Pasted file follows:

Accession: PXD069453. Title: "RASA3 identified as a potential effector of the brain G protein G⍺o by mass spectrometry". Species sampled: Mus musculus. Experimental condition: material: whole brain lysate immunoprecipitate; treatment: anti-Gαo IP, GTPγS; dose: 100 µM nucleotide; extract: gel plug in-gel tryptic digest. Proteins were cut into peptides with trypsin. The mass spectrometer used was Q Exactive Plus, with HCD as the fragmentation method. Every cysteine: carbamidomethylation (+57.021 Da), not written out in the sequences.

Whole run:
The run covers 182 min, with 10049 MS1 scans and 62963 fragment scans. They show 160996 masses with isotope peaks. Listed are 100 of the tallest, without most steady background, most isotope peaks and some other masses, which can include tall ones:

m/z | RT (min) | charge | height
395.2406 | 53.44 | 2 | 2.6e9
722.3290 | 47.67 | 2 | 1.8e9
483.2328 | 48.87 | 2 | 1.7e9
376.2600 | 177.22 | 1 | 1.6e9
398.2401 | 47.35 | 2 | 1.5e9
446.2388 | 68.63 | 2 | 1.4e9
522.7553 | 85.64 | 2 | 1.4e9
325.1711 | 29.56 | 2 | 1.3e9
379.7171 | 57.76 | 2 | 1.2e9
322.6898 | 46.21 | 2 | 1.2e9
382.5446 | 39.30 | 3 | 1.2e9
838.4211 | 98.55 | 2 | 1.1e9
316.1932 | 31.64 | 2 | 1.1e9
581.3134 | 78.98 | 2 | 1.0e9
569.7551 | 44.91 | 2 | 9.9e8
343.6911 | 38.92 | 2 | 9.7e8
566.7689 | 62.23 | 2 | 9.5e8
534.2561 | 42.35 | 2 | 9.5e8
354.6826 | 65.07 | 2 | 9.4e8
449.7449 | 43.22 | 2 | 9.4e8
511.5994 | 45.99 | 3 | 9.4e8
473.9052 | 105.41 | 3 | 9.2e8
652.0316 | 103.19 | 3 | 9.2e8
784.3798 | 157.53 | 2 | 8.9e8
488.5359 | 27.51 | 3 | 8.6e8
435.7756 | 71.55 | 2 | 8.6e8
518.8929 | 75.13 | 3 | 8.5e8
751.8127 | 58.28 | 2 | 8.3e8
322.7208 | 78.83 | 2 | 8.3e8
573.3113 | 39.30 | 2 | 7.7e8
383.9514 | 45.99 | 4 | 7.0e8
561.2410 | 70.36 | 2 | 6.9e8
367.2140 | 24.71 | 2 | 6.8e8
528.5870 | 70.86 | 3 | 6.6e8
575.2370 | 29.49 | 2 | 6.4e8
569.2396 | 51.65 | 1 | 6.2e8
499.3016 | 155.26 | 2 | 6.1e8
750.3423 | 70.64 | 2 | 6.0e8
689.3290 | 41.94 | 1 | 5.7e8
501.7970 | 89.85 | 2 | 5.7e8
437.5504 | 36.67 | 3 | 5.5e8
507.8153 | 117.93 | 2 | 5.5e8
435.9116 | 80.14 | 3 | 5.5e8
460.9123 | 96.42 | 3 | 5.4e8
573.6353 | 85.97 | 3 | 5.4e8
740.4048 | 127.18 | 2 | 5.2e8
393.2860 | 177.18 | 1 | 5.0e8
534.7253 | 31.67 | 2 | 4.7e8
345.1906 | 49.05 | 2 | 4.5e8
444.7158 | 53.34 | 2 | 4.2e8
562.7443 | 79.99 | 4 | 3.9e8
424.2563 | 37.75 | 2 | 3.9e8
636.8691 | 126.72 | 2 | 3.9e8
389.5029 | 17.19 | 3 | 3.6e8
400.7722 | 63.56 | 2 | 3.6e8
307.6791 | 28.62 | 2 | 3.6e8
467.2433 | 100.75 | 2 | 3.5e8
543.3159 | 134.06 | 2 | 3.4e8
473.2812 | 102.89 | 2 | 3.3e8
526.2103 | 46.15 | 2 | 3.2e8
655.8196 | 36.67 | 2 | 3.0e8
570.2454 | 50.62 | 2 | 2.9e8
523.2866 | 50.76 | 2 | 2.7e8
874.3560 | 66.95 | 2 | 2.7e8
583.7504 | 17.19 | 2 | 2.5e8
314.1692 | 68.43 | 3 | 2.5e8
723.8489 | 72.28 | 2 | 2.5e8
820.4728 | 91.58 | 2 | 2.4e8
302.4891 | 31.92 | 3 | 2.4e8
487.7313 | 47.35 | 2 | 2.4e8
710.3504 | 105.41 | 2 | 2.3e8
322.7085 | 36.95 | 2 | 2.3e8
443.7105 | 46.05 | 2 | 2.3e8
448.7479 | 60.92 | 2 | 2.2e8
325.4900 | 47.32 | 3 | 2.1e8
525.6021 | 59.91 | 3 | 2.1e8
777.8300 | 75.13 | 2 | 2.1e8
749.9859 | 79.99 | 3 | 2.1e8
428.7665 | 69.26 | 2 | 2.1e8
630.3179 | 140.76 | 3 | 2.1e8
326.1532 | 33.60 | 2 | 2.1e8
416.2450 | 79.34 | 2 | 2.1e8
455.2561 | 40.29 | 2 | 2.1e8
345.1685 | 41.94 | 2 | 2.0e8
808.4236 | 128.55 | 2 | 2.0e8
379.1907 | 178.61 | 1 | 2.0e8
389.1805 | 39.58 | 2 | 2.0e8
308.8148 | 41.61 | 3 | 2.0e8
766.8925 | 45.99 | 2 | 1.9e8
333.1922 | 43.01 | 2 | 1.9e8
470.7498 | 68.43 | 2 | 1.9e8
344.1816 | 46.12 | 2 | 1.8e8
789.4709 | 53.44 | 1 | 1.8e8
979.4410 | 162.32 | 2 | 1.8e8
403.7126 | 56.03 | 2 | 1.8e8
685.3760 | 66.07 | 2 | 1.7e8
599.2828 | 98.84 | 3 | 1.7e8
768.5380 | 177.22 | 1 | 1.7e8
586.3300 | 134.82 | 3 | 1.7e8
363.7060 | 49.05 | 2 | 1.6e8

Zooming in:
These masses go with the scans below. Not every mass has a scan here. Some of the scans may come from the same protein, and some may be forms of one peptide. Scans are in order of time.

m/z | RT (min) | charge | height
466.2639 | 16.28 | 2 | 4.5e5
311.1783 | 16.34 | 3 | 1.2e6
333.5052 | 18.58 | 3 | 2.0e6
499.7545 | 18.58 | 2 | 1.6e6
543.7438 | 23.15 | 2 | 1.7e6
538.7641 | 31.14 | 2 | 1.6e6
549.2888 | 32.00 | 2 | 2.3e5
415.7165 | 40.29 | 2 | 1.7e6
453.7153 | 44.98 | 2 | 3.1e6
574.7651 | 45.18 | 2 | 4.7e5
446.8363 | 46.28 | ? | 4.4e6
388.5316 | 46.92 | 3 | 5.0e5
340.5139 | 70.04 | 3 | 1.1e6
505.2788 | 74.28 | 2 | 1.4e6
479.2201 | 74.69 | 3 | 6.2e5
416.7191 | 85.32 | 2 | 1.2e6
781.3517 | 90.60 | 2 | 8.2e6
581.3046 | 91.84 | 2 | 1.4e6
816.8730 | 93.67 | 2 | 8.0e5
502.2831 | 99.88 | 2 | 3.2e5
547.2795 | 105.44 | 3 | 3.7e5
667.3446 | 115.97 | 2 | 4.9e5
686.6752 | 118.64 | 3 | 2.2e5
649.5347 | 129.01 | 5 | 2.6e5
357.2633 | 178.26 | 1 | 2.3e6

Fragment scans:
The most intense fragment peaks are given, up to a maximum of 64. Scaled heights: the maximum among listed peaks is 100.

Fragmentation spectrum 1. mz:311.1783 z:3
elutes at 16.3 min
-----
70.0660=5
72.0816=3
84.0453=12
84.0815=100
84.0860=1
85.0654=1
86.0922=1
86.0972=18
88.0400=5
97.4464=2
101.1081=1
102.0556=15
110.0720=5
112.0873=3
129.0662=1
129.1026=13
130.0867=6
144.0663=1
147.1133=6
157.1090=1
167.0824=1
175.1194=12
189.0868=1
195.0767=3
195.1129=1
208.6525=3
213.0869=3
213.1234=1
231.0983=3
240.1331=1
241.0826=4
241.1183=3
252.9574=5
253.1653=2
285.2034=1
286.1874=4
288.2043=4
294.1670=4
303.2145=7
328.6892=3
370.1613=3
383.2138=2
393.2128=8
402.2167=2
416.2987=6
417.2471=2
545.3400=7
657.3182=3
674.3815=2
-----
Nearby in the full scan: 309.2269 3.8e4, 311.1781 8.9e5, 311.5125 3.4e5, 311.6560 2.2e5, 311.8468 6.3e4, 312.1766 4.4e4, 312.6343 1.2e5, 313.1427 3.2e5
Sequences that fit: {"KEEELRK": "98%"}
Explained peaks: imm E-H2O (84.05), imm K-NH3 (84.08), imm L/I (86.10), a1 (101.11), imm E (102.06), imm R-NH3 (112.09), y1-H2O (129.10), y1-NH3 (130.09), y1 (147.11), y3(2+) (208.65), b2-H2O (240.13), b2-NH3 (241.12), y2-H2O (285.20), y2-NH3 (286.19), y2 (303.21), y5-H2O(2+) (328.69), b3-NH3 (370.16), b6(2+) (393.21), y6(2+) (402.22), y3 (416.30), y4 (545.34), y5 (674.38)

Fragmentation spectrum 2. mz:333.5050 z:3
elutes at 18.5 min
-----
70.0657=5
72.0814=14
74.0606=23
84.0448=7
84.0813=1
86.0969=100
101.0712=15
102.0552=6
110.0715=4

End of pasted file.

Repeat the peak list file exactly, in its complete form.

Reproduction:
Accession: PXD069453. Title: "RASA3 identified as a potential effector of the brain G protein G⍺o by mass spectrometry". Species sampled: Mus musculus. Experimental condition: material: whole brain lysate immunoprecipitate; treatment: anti-Gαo IP, GTPγS; dose: 100 µM nucleotide; extract: gel plug in-gel tryptic digest. Proteins were cut into peptides with trypsin. The mass spectrometer used was Q Exactive Plus, with HCD as the fragmentation method. Every cysteine: carbamidomethylation (+57.021 Da), not written out in the sequences.

Whole run:
The run covers 182 min, with 10049 MS1 scans and 62963 fragment scans. They show 160996 masses with isotope peaks. Listed are 100 of the tallest, without most steady background, most isotope peaks and some other masses, which can include tall ones:

m/z | RT (min) | charge | height
395.2406 | 53.44 | 2 | 2.6e9
722.3290 | 47.67 | 2 | 1.8e9
483.2328 | 48.87 | 2 | 1.7e9
376.2600 | 177.22 | 1 | 1.6e9
398.2401 | 47.35 | 2 | 1.5e9
446.2388 | 68.63 | 2 | 1.4e9
522.7553 | 85.64 | 2 | 1.4e9
325.1711 | 29.56 | 2 | 1.3e9
379.7171 | 57.76 | 2 | 1.2e9
322.6898 | 46.21 | 2 | 1.2e9
382.5446 | 39.30 | 3 | 1.2e9
838.4211 | 98.55 | 2 | 1.1e9
316.1932 | 31.64 | 2 | 1.1e9
581.3134 | 78.98 | 2 | 1.0e9
569.7551 | 44.91 | 2 | 9.9e8
343.6911 | 38.92 | 2 | 9.7e8
566.7689 | 62.23 | 2 | 9.5e8
534.2561 | 42.35 | 2 | 9.5e8
354.6826 | 65.07 | 2 | 9.4e8
449.7449 | 43.22 | 2 | 9.4e8
511.5994 | 45.99 | 3 | 9.4e8
473.9052 | 105.41 | 3 | 9.2e8
652.0316 | 103.19 | 3 | 9.2e8
784.3798 | 157.53 | 2 | 8.9e8
488.5359 | 27.51 | 3 | 8.6e8
435.7756 | 71.55 | 2 | 8.6e8
518.8929 | 75.13 | 3 | 8.5e8
751.8127 | 58.28 | 2 | 8.3e8
322.7208 | 78.83 | 2 | 8.3e8
573.3113 | 39.30 | 2 | 7.7e8
383.9514 | 45.99 | 4 | 7.0e8
561.2410 | 70.36 | 2 | 6.9e8
367.2140 | 24.71 | 2 | 6.8e8
528.5870 | 70.86 | 3 | 6.6e8
575.2370 | 29.49 | 2 | 6.4e8
569.2396 | 51.65 | 1 | 6.2e8
499.3016 | 155.26 | 2 | 6.1e8
750.3423 | 70.64 | 2 | 6.0e8
689.3290 | 41.94 | 1 | 5.7e8
501.7970 | 89.85 | 2 | 5.7e8
437.5504 | 36.67 | 3 | 5.5e8
507.8153 | 117.93 | 2 | 5.5e8
435.9116 | 80.14 | 3 | 5.5e8
460.9123 | 96.42 | 3 | 5.4e8
573.6353 | 85.97 | 3 | 5.4e8
740.4048 | 127.18 | 2 | 5.2e8
393.2860 | 177.18 | 1 | 5.0e8
534.7253 | 31.67 | 2 | 4.7e8
345.1906 | 49.05 | 2 | 4.5e8
444.7158 | 53.34 | 2 | 4.2e8
562.7443 | 79.99 | 4 | 3.9e8
424.2563 | 37.75 | 2 | 3.9e8
636.8691 | 126.72 | 2 | 3.9e8
389.5029 | 17.19 | 3 | 3.6e8
400.7722 | 63.56 | 2 | 3.6e8
307.6791 | 28.62 | 2 | 3.6e8
467.2433 | 100.75 | 2 | 3.5e8
543.3159 | 134.06 | 2 | 3.4e8
473.2812 | 102.89 | 2 | 3.3e8
526.2103 | 46.15 | 2 | 3.2e8
655.8196 | 36.67 | 2 | 3.0e8
570.2454 | 50.62 | 2 | 2.9e8
523.2866 | 50.76 | 2 | 2.7e8
874.3560 | 66.95 | 2 | 2.7e8
583.7504 | 17.19 | 2 | 2.5e8
314.1692 | 68.43 | 3 | 2.5e8
723.8489 | 72.28 | 2 | 2.5e8
820.4728 | 91.58 | 2 | 2.4e8
302.4891 | 31.92 | 3 | 2.4e8
487.7313 | 47.35 | 2 | 2.4e8
710.3504 | 105.41 | 2 | 2.3e8
322.7085 | 36.95 | 2 | 2.3e8
443.7105 | 46.05 | 2 | 2.3e8
448.7479 | 60.92 | 2 | 2.2e8
325.4900 | 47.32 | 3 | 2.1e8
525.6021 | 59.91 | 3 | 2.1e8
777.8300 | 75.13 | 2 | 2.1e8
749.9859 | 79.99 | 3 | 2.1e8
428.7665 | 69.26 | 2 | 2.1e8
630.3179 | 140.76 | 3 | 2.1e8
326.1532 | 33.60 | 2 | 2.1e8
416.2450 | 79.34 | 2 | 2.1e8
455.2561 | 40.29 | 2 | 2.1e8
345.1685 | 41.94 | 2 | 2.0e8
808.4236 | 128.55 | 2 | 2.0e8
379.1907 | 178.61 | 1 | 2.0e8
389.1805 | 39.58 | 2 | 2.0e8
308.8148 | 41.61 | 3 | 2.0e8
766.8925 | 45.99 | 2 | 1.9e8
333.1922 | 43.01 | 2 | 1.9e8
470.7498 | 68.43 | 2 | 1.9e8
344.1816 | 46.12 | 2 | 1.8e8
789.4709 | 53.44 | 1 | 1.8e8
979.4410 | 162.32 | 2 | 1.8e8
403.7126 | 56.03 | 2 | 1.8e8
685.3760 | 66.07 | 2 | 1.7e8
599.2828 | 98.84 | 3 | 1.7e8
768.5380 | 177.22 | 1 | 1.7e8
586.3300 | 134.82 | 3 | 1.7e8
363.7060 | 49.05 | 2 | 1.6e8

Zooming in:
These masses go with the scans below. Not every mass has a scan here. Some of the scans may come from the same protein, and some may be forms of one peptide. Scans are in order of time.

m/z | RT (min) | charge | height
466.2639 | 16.28 | 2 | 4.5e5
311.1783 | 16.34 | 3 | 1.2e6
333.5052 | 18.58 | 3 | 2.0e6
499.7545 | 18.58 | 2 | 1.6e6
543.7438 | 23.15 | 2 | 1.7e6
538.7641 | 31.14 | 2 | 1.6e6
549.2888 | 32.00 | 2 | 2.3e5
415.7165 | 40.29 | 2 | 1.7e6
453.7153 | 44.98 | 2 | 3.1e6
574.7651 | 45.18 | 2 | 4.7e5
446.8363 | 46.28 | ? | 4.4e6
388.5316 | 46.92 | 3 | 5.0e5
340.5139 | 70.04 | 3 | 1.1e6
505.2788 | 74.28 | 2 | 1.4e6
479.2201 | 74.69 | 3 | 6.2e5
416.7191 | 85.32 | 2 | 1.2e6
781.3517 | 90.60 | 2 | 8.2e6
581.3046 | 91.84 | 2 | 1.4e6
816.8730 | 93.67 | 2 | 8.0e5
502.2831 | 99.88 | 2 | 3.2e5
547.2795 | 105.44 | 3 | 3.7e5
667.3446 | 115.97 | 2 | 4.9e5
686.6752 | 118.64 | 3 | 2.2e5
649.5347 | 129.01 | 5 | 2.6e5
357.2633 | 178.26 | 1 | 2.3e6

Fragment scans:
The most intense fragment peaks are given, up to a maximum of 64. Scaled heights: the maximum among listed peaks is 100.

Fragmentation spectrum 1. mz:311.1783 z:3
elutes at 16.3 min
-----
70.0660=5
72.0816=3
84.0453=12
84.0815=100
84.0860=1
85.0654=1
86.0922=1
86.0972=18
88.0400=5
97.4464=2
101.1081=1
102.0556=15
110.0720=5
112.0873=3
129.0662=1
129.1026=13
130.0867=6
144.0663=1
147.1133=6
157.1090=1
167.0824=1
175.1194=12
189.0868=1
195.0767=3
195.1129=1
208.6525=3
213.0869=3
213.1234=1
231.0983=3
240.1331=1
241.0826=4
241.1183=3
252.9574=5
253.1653=2
285.2034=1
286.1874=4
288.2043=4
294.1670=4
303.2145=7
328.6892=3
370.1613=3
383.2138=2
393.2128=8
402.2167=2
416.2987=6
417.2471=2
545.3400=7
657.3182=3
674.3815=2
-----
Nearby in the full scan: 309.2269 3.8e4, 311.1781 8.9e5, 311.5125 3.4e5, 311.6560 2.2e5, 311.8468 6.3e4, 312.1766 4.4e4, 312.6343 1.2e5, 313.1427 3.2e5
Sequences that fit: {"KEEELRK": "98%"}
Explained peaks: imm E-H2O (84.05), imm K-NH3 (84.08), imm L/I (86.10), a1 (101.11), imm E (102.06), imm R-NH3 (112.09), y1-H2O (129.10), y1-NH3 (130.09), y1 (147.11), y3(2+) (208.65), b2-H2O (240.13), b2-NH3 (241.12), y2-H2O (285.20), y2-NH3 (286.19), y2 (303.21), y5-H2O(2+) (328.69), b3-NH3 (370.16), b6(2+) (393.21), y6(2+) (402.22), y3 (416.30), y4 (545.34), y5 (674.38)

Fragmentation spectrum 2. mz:333.5050 z:3
elutes at 18.5 min
-----
70.0657=5
72.0814=14
74.0606=23
84.0448=7
84.0813=1
86.0969=100
101.0712=15
102.0552=6
110.0715=4